VR’s Potential for Magic Fills this Void
Utah: In an ordinary office complex here, past stacked cartons of Mountain Dew and a throng of hoodie-wearing employees, sits a prototype for an attraction that Hollywood thinks will become the next entertainment craze — an offering that could mint money for its developers, throw a lifeline to struggling shopping malls and, at long last, jump-start sales of virtual reality gear.
“I have seen a lot of great VR experiences, and nothing comes close to what the Void is doing,” said Cliff Plumer, VR startup Void’s CEO. “If anything is going to inspire mass consumer adoption of virtual reality, this is it.” The Void’s invention looks like nothing special. The interior is divided into rudimentary, interconnected rooms. There is no ceiling, unless you count a latticework of cables and sensors. But everyt- hing changes when you put on a special virtual reality headset, pick up a rudimentary plastic gun, slip into a snug vest and strap on small backpack, which has a lightweight computer inside: You and your friends instantly become Ghostbusters. The first room is now a furniture-filled New York apartment crowded with pink poltergeists. That plastic weapon is now a functioning proton gun, just like in the films, and you can use it to zap apparitions (and anything else in view). As the 10-minu- te adventure continues, your group tracks ghosts through the apartment tower — in a fastmoving elevator, outside on a rickety window-washing platform — as some ghouls float through you, arriving with a whoosh of air in your face and a vibration of that vest. Would people, especially young people, pay $20 a head to experience this kind of “hyperreality”? The Void, which has refined the concept of mapping a virtual world over a physical set, believes they will. So far, the Void has been funded by one of its three founders, Ken Bretschneider, who has invested millions. The Void is now working with the Raine Group to raise expansion funding. Circling, at the same time, have been mall owners, multiplex chains and theme park operators.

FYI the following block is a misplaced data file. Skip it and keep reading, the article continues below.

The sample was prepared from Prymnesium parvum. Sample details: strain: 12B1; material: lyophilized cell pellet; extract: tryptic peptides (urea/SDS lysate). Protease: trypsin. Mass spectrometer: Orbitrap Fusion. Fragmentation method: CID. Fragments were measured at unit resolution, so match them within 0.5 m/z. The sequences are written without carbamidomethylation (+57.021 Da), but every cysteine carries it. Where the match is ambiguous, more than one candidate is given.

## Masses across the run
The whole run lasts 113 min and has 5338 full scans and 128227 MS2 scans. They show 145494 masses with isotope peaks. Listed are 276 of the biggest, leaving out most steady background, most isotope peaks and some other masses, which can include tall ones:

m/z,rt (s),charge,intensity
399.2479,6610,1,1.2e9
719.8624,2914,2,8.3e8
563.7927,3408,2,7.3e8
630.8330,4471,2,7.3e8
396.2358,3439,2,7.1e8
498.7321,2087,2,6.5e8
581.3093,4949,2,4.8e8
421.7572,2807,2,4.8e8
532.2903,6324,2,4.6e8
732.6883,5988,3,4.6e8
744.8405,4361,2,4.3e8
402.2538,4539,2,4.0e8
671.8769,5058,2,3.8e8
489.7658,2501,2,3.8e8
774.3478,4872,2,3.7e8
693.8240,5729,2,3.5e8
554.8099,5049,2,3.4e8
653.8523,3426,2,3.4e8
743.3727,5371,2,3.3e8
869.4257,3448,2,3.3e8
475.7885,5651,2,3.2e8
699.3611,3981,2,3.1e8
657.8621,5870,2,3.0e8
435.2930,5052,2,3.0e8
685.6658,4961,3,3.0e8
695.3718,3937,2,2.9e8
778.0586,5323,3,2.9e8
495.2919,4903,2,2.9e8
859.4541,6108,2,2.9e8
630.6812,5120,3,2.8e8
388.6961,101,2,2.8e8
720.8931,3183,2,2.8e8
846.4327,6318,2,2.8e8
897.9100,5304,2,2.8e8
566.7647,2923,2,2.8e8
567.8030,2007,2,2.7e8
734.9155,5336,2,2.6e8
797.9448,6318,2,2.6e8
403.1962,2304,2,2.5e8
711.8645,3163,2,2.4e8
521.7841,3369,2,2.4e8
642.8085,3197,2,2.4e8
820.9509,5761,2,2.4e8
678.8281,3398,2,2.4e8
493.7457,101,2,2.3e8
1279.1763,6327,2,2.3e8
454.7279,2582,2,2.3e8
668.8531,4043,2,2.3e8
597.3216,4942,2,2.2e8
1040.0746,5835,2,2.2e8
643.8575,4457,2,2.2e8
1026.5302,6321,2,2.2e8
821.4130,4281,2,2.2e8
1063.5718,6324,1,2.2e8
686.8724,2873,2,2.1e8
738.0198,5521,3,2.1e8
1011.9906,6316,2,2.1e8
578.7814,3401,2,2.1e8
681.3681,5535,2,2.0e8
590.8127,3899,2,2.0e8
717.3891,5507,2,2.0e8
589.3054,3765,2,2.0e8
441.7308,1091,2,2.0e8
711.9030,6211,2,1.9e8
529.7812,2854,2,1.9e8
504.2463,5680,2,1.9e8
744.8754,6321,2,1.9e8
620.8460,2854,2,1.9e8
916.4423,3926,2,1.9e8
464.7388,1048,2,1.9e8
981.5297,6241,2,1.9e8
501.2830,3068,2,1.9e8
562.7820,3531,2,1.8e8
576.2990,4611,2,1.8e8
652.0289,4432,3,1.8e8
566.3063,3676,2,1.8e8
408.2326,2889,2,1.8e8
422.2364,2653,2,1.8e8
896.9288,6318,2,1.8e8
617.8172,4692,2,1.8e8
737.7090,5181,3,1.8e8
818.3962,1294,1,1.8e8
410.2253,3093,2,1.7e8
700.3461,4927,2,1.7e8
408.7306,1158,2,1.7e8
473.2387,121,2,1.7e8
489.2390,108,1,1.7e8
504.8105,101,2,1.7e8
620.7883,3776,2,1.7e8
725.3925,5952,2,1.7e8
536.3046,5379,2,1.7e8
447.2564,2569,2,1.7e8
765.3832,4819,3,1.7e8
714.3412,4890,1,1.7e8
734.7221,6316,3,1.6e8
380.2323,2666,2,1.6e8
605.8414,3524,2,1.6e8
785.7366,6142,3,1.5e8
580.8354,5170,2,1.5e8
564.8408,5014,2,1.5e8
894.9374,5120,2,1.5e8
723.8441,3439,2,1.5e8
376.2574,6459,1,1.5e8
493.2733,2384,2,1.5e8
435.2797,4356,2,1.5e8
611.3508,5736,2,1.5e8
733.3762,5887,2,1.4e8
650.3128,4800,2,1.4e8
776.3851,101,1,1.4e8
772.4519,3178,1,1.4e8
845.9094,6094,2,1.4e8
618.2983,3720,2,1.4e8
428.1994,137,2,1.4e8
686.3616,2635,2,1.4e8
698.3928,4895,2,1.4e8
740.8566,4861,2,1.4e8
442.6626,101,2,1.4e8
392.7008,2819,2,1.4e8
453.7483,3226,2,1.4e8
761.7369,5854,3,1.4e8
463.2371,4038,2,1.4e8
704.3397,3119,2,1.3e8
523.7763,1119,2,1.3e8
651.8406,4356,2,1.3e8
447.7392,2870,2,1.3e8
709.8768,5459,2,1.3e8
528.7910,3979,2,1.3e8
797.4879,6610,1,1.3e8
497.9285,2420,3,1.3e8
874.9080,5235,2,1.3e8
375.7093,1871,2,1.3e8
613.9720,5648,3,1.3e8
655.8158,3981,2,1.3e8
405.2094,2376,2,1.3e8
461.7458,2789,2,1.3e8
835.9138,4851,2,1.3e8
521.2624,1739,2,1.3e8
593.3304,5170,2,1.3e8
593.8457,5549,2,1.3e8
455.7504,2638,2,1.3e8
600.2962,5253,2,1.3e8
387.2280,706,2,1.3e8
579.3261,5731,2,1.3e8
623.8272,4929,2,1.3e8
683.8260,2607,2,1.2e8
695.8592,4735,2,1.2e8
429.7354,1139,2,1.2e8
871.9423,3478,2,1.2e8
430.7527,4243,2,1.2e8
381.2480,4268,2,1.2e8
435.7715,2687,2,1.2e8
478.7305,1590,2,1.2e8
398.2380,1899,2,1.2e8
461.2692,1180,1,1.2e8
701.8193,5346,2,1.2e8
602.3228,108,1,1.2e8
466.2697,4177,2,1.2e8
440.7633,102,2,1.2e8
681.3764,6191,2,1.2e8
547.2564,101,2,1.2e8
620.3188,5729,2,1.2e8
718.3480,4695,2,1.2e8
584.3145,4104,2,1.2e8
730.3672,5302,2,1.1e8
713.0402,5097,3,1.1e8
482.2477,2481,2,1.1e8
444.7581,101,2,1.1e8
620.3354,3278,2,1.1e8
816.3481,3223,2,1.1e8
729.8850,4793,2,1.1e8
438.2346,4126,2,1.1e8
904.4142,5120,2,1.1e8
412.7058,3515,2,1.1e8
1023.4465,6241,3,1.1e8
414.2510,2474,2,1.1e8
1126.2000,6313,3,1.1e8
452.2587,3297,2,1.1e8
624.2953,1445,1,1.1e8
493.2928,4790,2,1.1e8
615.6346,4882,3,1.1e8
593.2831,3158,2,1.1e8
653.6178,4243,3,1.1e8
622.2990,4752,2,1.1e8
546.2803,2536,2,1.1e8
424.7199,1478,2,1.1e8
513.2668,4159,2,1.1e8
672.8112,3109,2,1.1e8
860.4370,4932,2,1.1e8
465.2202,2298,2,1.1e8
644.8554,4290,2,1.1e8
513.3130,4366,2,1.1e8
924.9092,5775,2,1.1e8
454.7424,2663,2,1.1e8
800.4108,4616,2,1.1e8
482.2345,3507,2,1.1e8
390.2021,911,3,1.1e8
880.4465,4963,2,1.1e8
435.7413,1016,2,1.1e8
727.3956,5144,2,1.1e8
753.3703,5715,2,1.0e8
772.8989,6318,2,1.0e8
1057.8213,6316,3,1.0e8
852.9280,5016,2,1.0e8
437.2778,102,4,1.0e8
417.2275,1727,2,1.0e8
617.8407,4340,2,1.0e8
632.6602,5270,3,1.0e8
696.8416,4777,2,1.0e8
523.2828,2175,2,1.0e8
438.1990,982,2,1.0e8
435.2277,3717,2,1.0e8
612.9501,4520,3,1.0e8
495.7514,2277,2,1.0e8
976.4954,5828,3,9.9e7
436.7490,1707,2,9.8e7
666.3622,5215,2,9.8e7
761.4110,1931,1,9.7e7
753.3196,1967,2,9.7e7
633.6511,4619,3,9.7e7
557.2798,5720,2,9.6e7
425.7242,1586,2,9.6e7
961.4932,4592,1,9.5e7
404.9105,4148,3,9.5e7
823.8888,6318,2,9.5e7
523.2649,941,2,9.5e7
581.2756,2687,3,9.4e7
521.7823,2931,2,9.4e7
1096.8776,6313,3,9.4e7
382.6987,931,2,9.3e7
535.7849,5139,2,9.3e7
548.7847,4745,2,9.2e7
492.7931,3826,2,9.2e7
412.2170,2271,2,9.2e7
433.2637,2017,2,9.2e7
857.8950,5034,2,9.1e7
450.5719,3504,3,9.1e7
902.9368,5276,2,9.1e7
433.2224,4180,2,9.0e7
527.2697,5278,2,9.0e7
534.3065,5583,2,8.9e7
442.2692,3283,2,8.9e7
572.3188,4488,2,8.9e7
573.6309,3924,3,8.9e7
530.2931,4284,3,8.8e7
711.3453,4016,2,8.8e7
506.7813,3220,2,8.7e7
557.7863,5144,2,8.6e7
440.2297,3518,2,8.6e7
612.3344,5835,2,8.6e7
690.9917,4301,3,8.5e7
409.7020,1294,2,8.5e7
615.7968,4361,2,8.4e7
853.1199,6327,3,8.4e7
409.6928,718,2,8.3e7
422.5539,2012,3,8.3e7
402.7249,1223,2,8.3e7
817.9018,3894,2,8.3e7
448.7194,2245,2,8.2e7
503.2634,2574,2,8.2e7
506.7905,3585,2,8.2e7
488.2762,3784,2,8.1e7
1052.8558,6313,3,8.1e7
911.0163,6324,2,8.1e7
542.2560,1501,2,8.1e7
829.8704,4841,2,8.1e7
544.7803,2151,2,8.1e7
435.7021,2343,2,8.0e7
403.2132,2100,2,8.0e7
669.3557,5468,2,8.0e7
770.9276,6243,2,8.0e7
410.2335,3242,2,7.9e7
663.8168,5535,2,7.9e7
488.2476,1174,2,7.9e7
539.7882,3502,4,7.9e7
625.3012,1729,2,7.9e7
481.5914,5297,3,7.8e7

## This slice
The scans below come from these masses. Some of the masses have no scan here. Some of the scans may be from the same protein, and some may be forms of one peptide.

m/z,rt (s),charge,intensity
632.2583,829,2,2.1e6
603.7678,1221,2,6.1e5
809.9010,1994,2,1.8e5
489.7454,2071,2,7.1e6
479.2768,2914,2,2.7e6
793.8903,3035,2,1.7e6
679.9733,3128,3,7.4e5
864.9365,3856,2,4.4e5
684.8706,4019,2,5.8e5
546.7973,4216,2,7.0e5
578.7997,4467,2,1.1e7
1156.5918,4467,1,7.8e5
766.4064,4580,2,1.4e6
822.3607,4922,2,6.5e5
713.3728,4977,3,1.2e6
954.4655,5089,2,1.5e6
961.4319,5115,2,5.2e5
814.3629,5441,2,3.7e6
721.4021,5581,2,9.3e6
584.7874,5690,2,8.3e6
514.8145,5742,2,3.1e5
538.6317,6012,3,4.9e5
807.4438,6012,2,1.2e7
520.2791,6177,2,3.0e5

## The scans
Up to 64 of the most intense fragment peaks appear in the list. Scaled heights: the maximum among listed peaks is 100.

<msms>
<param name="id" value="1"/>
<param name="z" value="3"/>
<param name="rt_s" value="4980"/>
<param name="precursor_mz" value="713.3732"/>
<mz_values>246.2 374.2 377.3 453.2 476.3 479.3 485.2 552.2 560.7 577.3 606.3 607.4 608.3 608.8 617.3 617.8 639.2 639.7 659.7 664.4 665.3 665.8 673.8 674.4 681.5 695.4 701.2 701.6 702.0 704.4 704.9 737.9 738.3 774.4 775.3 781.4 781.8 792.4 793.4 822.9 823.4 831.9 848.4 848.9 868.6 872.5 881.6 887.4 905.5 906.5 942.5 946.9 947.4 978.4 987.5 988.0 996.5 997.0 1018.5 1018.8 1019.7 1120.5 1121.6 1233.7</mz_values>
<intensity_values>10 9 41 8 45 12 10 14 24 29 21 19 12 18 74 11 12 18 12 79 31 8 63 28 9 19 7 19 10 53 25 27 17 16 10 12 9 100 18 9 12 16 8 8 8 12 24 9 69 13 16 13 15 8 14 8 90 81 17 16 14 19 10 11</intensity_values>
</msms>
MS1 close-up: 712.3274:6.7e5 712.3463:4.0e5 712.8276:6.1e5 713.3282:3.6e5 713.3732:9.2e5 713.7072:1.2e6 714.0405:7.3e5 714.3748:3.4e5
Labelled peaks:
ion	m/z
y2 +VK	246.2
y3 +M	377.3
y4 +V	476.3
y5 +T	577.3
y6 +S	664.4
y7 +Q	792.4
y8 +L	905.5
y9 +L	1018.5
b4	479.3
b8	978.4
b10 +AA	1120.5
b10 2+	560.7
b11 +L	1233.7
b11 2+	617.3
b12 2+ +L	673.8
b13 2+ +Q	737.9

“All of a sudden, we have some of the most influential people on the planet asking for tours,” said James Jensen, another Void founder. (The third founder is the chief creative officer, Curtis Hickman.) Stephen B Burke, CEO of NBCUniversal, has been through a Void prototype. So has Robert A Iger, CEO of the Walt Disney Company. Last year, Disney even had a Void rig brought to a board meeting so its board of directors could go for a test spin. Various Hollywood filmmakers have tried it themselves, including Steven Spielberg. The Void’s potential may have as much to do with the solutions it offers to other businesses as it does with entertainment.